According to official sources, certain forces trying to worsen the situation played a role behind in pushing up the number of applications for houses. The government has received over 20,000 applications for building 2000 houses. Of the 2000 houses, 1,300 have been allotted to the Amritanadamayi Math.
Out of the total 992 houses planned for construction in the first phase of the rehabilitation in the 1 to 6 wards of Alappad panchayat, Mata Amritanandamayi Math had been allotted 495 houses. The other organisations allowed to build houses are: CBCI (75), CASA (31), Infam (10), YMCA (9), KCBC (127), KSEBOA (I) and other NGOs(244).
Thursday, February 24, 2005
As Japan goes grey, toymakers design dolls for the elderly
Wed Feb 23,11:29 AM ET
TOKYO (AFP): As Japan produces fewer children and more retirees, toymakers are designing new dolls designed not for the young but for the lonely elderly -- companions which can sleep next to them and offer caring words they may never hear otherwise.
Talking toys have become such a hit that some elderly people have embraced them as substitutes for the children who have grown old and deserted entire neighborhoods in the rapidly greying country. The Yumel doll, which looks like a baby boy and has a vocabulary of 1,200 phrases, is billed as a "healing partner" for the elderly and goes on the market Thursday at a price of 8,500 yen (80 dollars).
About 8,000 Yumel dolls, designed by toymaker Tomy with pillows and bedding maker Lofty, have already been sold in less than three months in limited marketing in sleeping sections of department stores. "Toymakers are targeting senior citizens as the number of children is falling. We are also striving to attract them," said Osamu Kiriseko, who headed the Yumel project.
Another toymaker, Bandai, in November 1999 launched the Primopuel doll which is meant to resemble a five-year-old boy who needs the same sort of attention, asking to be hugged and entertained. The toy has proved a hit not only with children but with the elderly and more than one million dollars have been sold over the past five years.
On November 13, Bandai went to a Tokyo amusement park to celebrate the fifth "birthday" of Primopuel, inviting doll owners to pay homage at a nearby shrine in a ritual just like parents of real Japanese five-year-olds do that month. "There has been demand for dolls which can 'heal' you but toys available on the market were mostly for daytime," said Kiriseko. "I thought that you need to enjoy the night together if you really hope to live with a doll."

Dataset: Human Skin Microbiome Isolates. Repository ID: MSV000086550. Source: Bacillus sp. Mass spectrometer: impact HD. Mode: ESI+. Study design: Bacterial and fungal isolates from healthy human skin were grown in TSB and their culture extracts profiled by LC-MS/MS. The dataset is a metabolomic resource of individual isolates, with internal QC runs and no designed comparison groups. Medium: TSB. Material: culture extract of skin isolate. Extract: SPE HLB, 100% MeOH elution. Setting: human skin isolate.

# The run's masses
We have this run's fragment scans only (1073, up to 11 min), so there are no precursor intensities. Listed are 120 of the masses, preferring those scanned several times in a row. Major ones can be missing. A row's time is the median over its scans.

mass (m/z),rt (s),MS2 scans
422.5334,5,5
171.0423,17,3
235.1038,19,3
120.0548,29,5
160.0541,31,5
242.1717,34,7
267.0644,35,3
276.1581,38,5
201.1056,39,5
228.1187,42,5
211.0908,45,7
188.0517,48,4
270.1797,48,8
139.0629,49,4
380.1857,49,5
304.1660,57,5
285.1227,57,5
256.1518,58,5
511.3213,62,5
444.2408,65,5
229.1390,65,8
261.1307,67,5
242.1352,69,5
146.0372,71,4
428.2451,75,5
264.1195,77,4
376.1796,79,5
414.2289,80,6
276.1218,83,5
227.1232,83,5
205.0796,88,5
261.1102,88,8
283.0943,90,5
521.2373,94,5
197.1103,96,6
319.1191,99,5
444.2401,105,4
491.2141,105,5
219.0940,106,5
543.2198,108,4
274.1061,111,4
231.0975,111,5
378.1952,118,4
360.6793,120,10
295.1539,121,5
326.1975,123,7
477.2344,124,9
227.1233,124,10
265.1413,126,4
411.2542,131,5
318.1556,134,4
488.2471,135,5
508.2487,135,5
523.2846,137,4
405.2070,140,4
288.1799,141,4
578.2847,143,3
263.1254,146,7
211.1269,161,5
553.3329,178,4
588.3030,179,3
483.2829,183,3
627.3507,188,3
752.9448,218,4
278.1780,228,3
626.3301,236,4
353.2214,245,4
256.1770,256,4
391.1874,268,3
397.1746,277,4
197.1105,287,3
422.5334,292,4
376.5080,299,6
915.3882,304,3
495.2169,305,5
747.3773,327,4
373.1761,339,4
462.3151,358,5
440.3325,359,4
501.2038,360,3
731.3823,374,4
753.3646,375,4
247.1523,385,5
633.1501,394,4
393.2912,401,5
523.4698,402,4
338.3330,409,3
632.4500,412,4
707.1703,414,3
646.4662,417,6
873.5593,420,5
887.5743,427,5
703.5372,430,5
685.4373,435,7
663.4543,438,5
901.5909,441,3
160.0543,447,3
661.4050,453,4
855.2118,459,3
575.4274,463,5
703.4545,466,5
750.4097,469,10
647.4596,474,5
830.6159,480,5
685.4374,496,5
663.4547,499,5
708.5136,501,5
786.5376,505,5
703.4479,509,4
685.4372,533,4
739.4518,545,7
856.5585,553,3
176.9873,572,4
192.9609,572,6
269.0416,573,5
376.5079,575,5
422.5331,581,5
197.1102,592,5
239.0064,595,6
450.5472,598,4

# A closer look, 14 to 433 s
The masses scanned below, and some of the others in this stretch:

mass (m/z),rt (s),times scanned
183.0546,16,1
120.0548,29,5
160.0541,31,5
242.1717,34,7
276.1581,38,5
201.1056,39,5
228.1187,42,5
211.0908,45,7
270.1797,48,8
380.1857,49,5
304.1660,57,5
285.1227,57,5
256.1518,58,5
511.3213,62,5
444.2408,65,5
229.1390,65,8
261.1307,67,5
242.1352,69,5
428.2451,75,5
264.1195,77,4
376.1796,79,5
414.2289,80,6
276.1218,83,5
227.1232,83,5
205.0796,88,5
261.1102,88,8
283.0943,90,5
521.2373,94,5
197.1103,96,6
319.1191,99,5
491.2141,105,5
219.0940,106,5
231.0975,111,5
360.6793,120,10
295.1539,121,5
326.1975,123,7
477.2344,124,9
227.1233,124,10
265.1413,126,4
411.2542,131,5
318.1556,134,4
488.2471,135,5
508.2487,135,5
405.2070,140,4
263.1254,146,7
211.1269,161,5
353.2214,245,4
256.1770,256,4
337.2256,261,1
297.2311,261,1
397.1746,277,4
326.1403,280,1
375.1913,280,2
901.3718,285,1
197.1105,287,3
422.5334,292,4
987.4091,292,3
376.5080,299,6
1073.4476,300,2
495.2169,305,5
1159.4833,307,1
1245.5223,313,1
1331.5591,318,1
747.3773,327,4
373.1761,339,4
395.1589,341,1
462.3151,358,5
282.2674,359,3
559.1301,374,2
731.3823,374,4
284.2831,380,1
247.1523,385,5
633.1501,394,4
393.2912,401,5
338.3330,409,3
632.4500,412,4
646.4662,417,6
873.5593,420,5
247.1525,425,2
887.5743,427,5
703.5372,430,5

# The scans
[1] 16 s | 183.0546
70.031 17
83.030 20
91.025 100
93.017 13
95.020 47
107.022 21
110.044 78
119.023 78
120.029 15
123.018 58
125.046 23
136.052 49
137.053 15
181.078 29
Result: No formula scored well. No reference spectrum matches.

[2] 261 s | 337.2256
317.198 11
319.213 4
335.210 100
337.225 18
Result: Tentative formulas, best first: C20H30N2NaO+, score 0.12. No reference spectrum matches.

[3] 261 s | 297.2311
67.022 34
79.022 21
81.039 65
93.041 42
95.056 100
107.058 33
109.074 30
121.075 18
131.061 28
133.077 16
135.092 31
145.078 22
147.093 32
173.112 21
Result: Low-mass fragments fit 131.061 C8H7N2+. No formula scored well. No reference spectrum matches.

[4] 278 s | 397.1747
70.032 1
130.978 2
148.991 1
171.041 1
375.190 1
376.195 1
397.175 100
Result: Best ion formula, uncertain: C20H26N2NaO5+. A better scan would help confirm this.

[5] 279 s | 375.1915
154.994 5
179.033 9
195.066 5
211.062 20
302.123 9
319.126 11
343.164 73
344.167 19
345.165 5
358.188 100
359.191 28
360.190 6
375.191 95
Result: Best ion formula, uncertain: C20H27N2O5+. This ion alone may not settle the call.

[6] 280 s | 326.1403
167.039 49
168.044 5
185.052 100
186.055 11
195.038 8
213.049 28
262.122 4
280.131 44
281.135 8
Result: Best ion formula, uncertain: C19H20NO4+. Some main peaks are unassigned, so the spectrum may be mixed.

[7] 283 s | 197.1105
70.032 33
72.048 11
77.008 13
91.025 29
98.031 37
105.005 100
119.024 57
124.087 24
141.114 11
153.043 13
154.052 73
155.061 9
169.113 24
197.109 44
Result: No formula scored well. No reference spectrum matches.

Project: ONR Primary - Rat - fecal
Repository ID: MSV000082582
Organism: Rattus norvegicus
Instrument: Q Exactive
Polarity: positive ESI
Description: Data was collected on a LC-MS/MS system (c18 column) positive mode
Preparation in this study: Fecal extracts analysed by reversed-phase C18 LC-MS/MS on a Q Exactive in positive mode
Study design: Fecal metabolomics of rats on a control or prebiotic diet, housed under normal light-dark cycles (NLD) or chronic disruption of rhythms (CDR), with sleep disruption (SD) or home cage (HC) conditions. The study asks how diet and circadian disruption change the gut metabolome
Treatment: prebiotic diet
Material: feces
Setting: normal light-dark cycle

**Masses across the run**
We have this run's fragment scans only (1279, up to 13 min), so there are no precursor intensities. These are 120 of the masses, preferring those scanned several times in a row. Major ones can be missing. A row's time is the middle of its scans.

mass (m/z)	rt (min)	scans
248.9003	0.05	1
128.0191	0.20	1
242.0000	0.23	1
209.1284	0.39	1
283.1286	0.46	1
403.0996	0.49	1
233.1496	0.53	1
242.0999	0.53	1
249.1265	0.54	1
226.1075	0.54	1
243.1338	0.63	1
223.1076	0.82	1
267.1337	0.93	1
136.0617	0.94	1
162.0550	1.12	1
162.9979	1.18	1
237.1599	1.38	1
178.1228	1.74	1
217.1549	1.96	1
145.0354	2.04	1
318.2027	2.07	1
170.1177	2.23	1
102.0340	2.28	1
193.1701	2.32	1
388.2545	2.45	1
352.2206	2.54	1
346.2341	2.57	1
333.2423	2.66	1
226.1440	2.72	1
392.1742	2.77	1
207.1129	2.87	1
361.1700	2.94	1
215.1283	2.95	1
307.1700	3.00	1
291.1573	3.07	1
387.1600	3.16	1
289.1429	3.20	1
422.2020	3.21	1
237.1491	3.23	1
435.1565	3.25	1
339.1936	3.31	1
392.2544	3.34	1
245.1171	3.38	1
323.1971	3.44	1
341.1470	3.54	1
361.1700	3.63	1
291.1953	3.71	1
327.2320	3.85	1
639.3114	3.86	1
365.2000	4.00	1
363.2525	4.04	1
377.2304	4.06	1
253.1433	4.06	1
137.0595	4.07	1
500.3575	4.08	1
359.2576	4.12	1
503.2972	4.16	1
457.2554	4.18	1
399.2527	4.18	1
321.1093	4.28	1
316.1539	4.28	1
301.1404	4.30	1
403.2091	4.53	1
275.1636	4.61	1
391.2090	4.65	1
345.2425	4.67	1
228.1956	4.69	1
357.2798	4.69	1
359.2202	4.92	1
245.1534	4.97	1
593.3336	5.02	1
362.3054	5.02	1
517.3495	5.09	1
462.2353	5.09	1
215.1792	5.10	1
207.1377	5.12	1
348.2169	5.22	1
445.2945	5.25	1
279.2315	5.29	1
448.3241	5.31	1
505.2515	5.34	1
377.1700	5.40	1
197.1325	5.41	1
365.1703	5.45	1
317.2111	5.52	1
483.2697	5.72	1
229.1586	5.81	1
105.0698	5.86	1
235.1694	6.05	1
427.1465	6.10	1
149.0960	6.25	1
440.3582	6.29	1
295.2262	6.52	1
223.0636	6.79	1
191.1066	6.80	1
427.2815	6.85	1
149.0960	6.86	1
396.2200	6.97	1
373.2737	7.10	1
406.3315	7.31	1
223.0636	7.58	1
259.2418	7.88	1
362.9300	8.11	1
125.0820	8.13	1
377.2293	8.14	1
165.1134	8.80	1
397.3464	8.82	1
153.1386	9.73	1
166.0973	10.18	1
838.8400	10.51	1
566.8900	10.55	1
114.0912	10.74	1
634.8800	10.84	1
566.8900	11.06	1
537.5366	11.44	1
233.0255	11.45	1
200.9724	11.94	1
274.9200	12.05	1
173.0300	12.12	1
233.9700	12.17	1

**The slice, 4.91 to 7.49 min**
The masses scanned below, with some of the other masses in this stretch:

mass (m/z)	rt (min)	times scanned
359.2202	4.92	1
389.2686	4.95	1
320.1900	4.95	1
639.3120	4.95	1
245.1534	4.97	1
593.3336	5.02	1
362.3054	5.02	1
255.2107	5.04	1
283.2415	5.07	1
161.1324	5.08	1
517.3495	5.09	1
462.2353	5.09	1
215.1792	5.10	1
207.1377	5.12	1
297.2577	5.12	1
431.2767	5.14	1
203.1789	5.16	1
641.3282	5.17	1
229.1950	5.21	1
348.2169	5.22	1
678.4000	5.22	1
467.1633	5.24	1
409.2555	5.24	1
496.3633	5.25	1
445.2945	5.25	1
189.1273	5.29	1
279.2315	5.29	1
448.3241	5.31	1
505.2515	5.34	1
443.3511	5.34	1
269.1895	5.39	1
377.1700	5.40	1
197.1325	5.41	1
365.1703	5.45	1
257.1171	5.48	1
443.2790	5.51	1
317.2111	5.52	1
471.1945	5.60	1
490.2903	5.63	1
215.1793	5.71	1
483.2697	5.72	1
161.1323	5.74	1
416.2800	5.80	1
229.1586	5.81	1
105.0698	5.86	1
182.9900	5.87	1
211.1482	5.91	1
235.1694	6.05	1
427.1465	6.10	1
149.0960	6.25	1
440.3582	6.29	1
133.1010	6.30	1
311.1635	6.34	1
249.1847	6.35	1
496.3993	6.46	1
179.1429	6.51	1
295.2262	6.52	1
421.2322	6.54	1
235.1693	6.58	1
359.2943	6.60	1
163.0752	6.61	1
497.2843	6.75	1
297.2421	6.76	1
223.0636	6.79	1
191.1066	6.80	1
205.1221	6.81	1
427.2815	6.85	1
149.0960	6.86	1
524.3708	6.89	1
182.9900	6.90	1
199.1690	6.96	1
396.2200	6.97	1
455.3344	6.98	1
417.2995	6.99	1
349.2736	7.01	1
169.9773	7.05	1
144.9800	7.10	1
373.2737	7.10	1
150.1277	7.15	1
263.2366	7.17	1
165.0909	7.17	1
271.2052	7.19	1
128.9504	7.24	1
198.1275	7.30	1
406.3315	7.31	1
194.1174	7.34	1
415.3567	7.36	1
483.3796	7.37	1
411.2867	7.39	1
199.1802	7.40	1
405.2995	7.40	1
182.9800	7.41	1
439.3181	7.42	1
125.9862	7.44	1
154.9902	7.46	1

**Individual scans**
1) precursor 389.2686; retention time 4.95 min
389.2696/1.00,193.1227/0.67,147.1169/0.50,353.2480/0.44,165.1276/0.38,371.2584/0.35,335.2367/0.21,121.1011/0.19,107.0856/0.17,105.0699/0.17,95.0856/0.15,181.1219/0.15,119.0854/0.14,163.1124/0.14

The 37-centimeter (15-inch) Yumel -- deriving from the Japanese word "yume", or "dream" -- looks like a sleepy baby boy but is equipped with six sensors and an IC chip which keep track of the owner's sleeping time. The doll can be programmed to "sleep" or "wake up" in accordance with the owner's pattern, saying "good morning" with open eyes at due time or inviting the elderly to sleep with the doll's eyelids drooping.
"I feel so good, g-o-o-d n-i-g-h-t," the doll says before falling asleep if the owner pats it on the chest gently. Or Yumel may ask, "Aren't you pushing yourself too hard?" when it judges the owner has been going to bed too irregularly or not spending enough time playing with it. "If you lead an orderly life, Yumel will be in a good mood, singing songs or pleading with you to do something like buying him toys," Kiriseko said.
He said the doll could serve as a more suitable companion for the elderly than man's best friend. "The market for this doll overlaps with a market of dogs, cats and other pets," he said. "But some older people worry about the possibility of dying and leaving their loved pets behind." Some 500 customers have sent in comments since October, many of them hailing the changes to their lives since Yumel entered the picture, with a 95-year-old woman the oldest respondent. "Thank you for giving me a heart-warming baby. I'm no longer alone," an 82-year-old woman wrote while another senior woman said she was raising the doll "as my own child".
Some customers are so much in love with the doll that they are troubled by casual questions it asks. "Some say they cannot give Yumel good answers when it asks questions such as 'Why do elephants have long noses?'" Kiriseko said. "You may think they don't have to answer as it's just a doll who's asking, but they are truly perplexed," Kiriseko said.
The toymaker found a solution in the new-version Yumel: The doll's statement has been modified from a question to the statement, "It's interesting elephants have long noses." Japan is a country with one of the world's lowest birth rates and oldest populations. The nation's birth rate hit an all-time low of 1.29 children per woman in 2003. The government said Monday that Japan's population rose a mere 0.05 percent in the year to October 2004 and could decline this year for the first time since records began in 1950.
Traditionally, the eldest son was expected to live with their parents as they grew older and many young Japanese still stay at home for financial reasons as Japan has some of the world's highest rents. But the custom is fading out in the younger generation as more Japanese singles choose to live independently and favor careers and lifestyles over the pressures of having children and taking care of their parents.